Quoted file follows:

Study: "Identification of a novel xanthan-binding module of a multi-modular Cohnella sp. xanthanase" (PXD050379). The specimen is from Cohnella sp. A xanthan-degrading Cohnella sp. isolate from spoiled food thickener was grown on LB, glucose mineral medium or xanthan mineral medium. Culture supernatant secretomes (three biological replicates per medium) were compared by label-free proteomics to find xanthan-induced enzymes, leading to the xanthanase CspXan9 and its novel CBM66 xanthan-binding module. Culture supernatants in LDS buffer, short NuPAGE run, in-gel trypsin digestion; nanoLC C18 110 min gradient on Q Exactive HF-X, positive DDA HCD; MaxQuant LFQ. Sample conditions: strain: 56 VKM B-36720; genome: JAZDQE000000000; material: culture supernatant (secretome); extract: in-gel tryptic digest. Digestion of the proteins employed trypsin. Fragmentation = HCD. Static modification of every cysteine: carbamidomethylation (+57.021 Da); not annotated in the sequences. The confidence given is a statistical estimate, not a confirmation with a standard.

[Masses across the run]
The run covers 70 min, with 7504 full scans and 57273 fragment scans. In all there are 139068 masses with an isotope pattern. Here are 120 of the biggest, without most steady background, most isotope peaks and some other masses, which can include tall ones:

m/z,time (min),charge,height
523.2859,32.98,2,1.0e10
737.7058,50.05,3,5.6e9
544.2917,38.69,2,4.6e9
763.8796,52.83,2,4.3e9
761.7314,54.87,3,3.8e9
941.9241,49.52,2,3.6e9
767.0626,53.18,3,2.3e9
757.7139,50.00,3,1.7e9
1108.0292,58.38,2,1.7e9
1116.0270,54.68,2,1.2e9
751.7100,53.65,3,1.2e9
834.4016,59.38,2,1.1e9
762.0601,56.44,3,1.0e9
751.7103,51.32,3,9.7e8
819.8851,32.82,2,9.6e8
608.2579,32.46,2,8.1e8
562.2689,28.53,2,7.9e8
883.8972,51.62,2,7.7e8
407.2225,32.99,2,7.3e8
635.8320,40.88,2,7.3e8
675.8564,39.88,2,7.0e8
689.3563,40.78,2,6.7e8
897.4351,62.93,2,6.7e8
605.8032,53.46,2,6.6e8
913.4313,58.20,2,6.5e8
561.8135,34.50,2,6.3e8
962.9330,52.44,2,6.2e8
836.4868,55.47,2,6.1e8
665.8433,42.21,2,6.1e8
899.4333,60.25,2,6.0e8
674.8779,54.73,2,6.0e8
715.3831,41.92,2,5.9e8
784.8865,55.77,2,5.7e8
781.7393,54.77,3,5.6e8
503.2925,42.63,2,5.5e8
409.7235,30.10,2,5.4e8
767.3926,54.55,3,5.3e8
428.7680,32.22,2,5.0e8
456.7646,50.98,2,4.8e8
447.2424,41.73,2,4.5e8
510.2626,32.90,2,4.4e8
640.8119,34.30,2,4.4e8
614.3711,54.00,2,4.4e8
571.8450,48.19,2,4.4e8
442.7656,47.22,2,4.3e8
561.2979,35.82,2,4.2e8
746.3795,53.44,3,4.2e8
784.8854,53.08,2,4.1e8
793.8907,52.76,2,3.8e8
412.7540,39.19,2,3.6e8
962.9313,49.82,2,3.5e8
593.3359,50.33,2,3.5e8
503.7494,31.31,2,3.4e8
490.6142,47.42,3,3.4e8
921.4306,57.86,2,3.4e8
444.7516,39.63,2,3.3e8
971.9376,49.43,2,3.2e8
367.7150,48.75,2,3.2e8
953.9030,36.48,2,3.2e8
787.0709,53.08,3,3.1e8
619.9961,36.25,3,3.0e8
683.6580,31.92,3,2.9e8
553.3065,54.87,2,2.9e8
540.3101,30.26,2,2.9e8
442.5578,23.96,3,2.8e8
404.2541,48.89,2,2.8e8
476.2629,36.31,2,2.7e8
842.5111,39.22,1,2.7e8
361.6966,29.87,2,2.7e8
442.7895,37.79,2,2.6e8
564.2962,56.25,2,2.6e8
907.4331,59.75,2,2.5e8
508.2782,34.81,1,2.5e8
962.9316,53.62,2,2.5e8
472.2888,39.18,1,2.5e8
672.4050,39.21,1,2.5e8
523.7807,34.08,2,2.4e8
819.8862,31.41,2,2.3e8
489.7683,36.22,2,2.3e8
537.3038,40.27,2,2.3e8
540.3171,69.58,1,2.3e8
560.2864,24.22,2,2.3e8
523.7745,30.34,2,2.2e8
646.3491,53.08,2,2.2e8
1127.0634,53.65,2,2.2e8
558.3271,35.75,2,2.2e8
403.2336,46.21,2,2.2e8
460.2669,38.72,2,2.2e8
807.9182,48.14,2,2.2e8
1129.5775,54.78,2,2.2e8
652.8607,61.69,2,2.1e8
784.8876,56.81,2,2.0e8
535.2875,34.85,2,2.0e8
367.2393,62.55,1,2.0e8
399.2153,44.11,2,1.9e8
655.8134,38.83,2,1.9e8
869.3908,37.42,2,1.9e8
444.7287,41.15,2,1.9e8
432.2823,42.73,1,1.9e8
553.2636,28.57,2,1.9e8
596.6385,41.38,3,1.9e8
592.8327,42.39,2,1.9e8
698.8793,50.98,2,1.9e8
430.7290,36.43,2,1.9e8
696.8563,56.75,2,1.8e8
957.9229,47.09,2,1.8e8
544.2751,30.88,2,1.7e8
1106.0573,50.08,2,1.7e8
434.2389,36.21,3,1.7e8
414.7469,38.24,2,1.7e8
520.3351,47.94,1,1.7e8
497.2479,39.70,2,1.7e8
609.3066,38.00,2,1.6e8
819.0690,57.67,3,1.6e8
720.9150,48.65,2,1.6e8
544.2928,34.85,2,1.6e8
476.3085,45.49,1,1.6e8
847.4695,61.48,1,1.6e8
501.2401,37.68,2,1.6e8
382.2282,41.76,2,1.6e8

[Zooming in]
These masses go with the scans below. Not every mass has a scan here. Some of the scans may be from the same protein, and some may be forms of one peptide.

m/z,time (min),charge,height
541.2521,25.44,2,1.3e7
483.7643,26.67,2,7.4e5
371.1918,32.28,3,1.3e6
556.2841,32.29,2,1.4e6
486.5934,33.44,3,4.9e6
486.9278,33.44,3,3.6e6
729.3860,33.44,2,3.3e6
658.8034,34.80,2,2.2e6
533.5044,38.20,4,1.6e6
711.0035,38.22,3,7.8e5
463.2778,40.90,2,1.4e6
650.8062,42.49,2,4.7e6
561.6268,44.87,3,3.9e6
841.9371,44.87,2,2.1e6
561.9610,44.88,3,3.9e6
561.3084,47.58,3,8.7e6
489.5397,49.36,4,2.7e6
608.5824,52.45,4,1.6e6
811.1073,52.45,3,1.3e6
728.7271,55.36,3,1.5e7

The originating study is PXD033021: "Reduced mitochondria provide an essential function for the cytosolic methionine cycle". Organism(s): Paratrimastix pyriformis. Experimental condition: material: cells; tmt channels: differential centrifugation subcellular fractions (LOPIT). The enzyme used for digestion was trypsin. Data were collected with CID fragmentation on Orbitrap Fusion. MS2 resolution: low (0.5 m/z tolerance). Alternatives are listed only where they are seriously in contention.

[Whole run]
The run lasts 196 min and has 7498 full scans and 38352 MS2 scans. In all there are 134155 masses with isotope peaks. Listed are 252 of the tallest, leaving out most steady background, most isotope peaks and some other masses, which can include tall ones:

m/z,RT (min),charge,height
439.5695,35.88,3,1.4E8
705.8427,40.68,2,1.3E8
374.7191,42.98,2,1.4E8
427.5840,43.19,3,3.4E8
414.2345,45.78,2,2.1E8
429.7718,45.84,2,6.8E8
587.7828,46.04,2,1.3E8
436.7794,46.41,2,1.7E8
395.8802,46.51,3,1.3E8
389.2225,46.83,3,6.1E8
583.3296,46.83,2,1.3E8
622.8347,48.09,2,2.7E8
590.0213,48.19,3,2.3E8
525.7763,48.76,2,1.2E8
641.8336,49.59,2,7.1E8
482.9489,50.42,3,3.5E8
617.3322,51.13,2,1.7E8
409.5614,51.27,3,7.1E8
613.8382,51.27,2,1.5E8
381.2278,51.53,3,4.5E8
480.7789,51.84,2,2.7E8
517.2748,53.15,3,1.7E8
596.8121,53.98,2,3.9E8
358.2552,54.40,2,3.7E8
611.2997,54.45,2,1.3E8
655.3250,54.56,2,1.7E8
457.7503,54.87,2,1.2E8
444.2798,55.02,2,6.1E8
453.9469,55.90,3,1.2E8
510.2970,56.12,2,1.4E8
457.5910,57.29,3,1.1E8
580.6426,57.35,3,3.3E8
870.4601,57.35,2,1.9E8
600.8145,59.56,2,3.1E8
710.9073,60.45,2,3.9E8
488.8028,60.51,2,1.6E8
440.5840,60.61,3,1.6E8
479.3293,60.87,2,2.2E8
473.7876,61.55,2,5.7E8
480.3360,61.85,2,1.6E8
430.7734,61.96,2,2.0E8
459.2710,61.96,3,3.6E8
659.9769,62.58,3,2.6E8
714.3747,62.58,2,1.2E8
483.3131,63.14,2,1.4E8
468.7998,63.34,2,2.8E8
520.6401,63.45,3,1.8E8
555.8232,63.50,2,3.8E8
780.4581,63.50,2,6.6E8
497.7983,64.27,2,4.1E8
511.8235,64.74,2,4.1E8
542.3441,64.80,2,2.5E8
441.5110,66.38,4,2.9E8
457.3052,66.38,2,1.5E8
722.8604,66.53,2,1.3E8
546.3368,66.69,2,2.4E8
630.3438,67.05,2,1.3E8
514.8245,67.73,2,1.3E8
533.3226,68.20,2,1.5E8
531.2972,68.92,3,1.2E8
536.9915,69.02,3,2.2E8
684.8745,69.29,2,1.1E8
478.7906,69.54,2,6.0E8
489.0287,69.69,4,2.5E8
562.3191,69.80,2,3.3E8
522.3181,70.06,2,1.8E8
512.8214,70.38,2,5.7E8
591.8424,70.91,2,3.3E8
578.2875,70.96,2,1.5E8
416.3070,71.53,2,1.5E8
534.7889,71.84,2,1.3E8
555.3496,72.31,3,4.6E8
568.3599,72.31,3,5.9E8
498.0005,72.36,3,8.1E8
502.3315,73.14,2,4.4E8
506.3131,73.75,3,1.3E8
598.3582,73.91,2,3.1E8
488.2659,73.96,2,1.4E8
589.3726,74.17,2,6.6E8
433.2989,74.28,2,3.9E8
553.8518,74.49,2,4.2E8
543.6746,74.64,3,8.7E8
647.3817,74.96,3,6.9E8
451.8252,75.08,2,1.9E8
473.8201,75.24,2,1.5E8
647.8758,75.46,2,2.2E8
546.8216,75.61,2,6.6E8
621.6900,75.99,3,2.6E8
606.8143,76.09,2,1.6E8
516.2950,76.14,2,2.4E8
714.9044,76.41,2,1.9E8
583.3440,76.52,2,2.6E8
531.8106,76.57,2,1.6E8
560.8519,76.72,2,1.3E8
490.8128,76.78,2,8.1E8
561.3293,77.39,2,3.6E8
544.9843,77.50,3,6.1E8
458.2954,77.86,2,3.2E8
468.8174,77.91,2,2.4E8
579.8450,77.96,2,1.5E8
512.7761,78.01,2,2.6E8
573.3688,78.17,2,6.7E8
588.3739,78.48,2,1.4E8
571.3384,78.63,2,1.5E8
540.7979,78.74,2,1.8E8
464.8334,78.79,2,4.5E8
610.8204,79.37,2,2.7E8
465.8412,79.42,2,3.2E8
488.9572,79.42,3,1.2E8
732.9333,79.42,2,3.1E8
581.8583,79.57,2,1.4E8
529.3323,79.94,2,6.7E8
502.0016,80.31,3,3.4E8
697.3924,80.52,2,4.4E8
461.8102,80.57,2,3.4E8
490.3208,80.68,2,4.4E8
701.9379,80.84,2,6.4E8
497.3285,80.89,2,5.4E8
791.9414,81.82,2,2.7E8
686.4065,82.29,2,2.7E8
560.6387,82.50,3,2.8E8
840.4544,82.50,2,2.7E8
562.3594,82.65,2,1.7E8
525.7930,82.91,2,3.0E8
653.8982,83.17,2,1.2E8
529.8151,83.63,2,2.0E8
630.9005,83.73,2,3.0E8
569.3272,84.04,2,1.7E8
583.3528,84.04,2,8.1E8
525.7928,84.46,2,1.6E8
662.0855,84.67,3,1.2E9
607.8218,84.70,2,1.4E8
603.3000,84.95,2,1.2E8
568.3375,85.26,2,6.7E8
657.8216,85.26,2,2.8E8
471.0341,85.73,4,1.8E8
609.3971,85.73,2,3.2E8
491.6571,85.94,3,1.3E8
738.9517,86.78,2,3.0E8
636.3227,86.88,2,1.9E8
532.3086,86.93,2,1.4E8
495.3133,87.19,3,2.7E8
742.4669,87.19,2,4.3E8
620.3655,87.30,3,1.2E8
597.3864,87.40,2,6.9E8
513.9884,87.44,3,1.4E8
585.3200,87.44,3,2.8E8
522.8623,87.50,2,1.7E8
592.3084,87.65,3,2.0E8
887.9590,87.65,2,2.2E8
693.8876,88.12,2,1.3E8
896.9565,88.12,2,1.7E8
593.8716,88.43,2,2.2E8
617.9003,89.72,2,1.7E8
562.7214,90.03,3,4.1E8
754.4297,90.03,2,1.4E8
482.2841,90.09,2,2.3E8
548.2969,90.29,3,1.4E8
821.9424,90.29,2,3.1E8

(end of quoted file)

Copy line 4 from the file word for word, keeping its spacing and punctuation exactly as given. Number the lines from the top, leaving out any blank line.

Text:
m/z,time (min),charge,height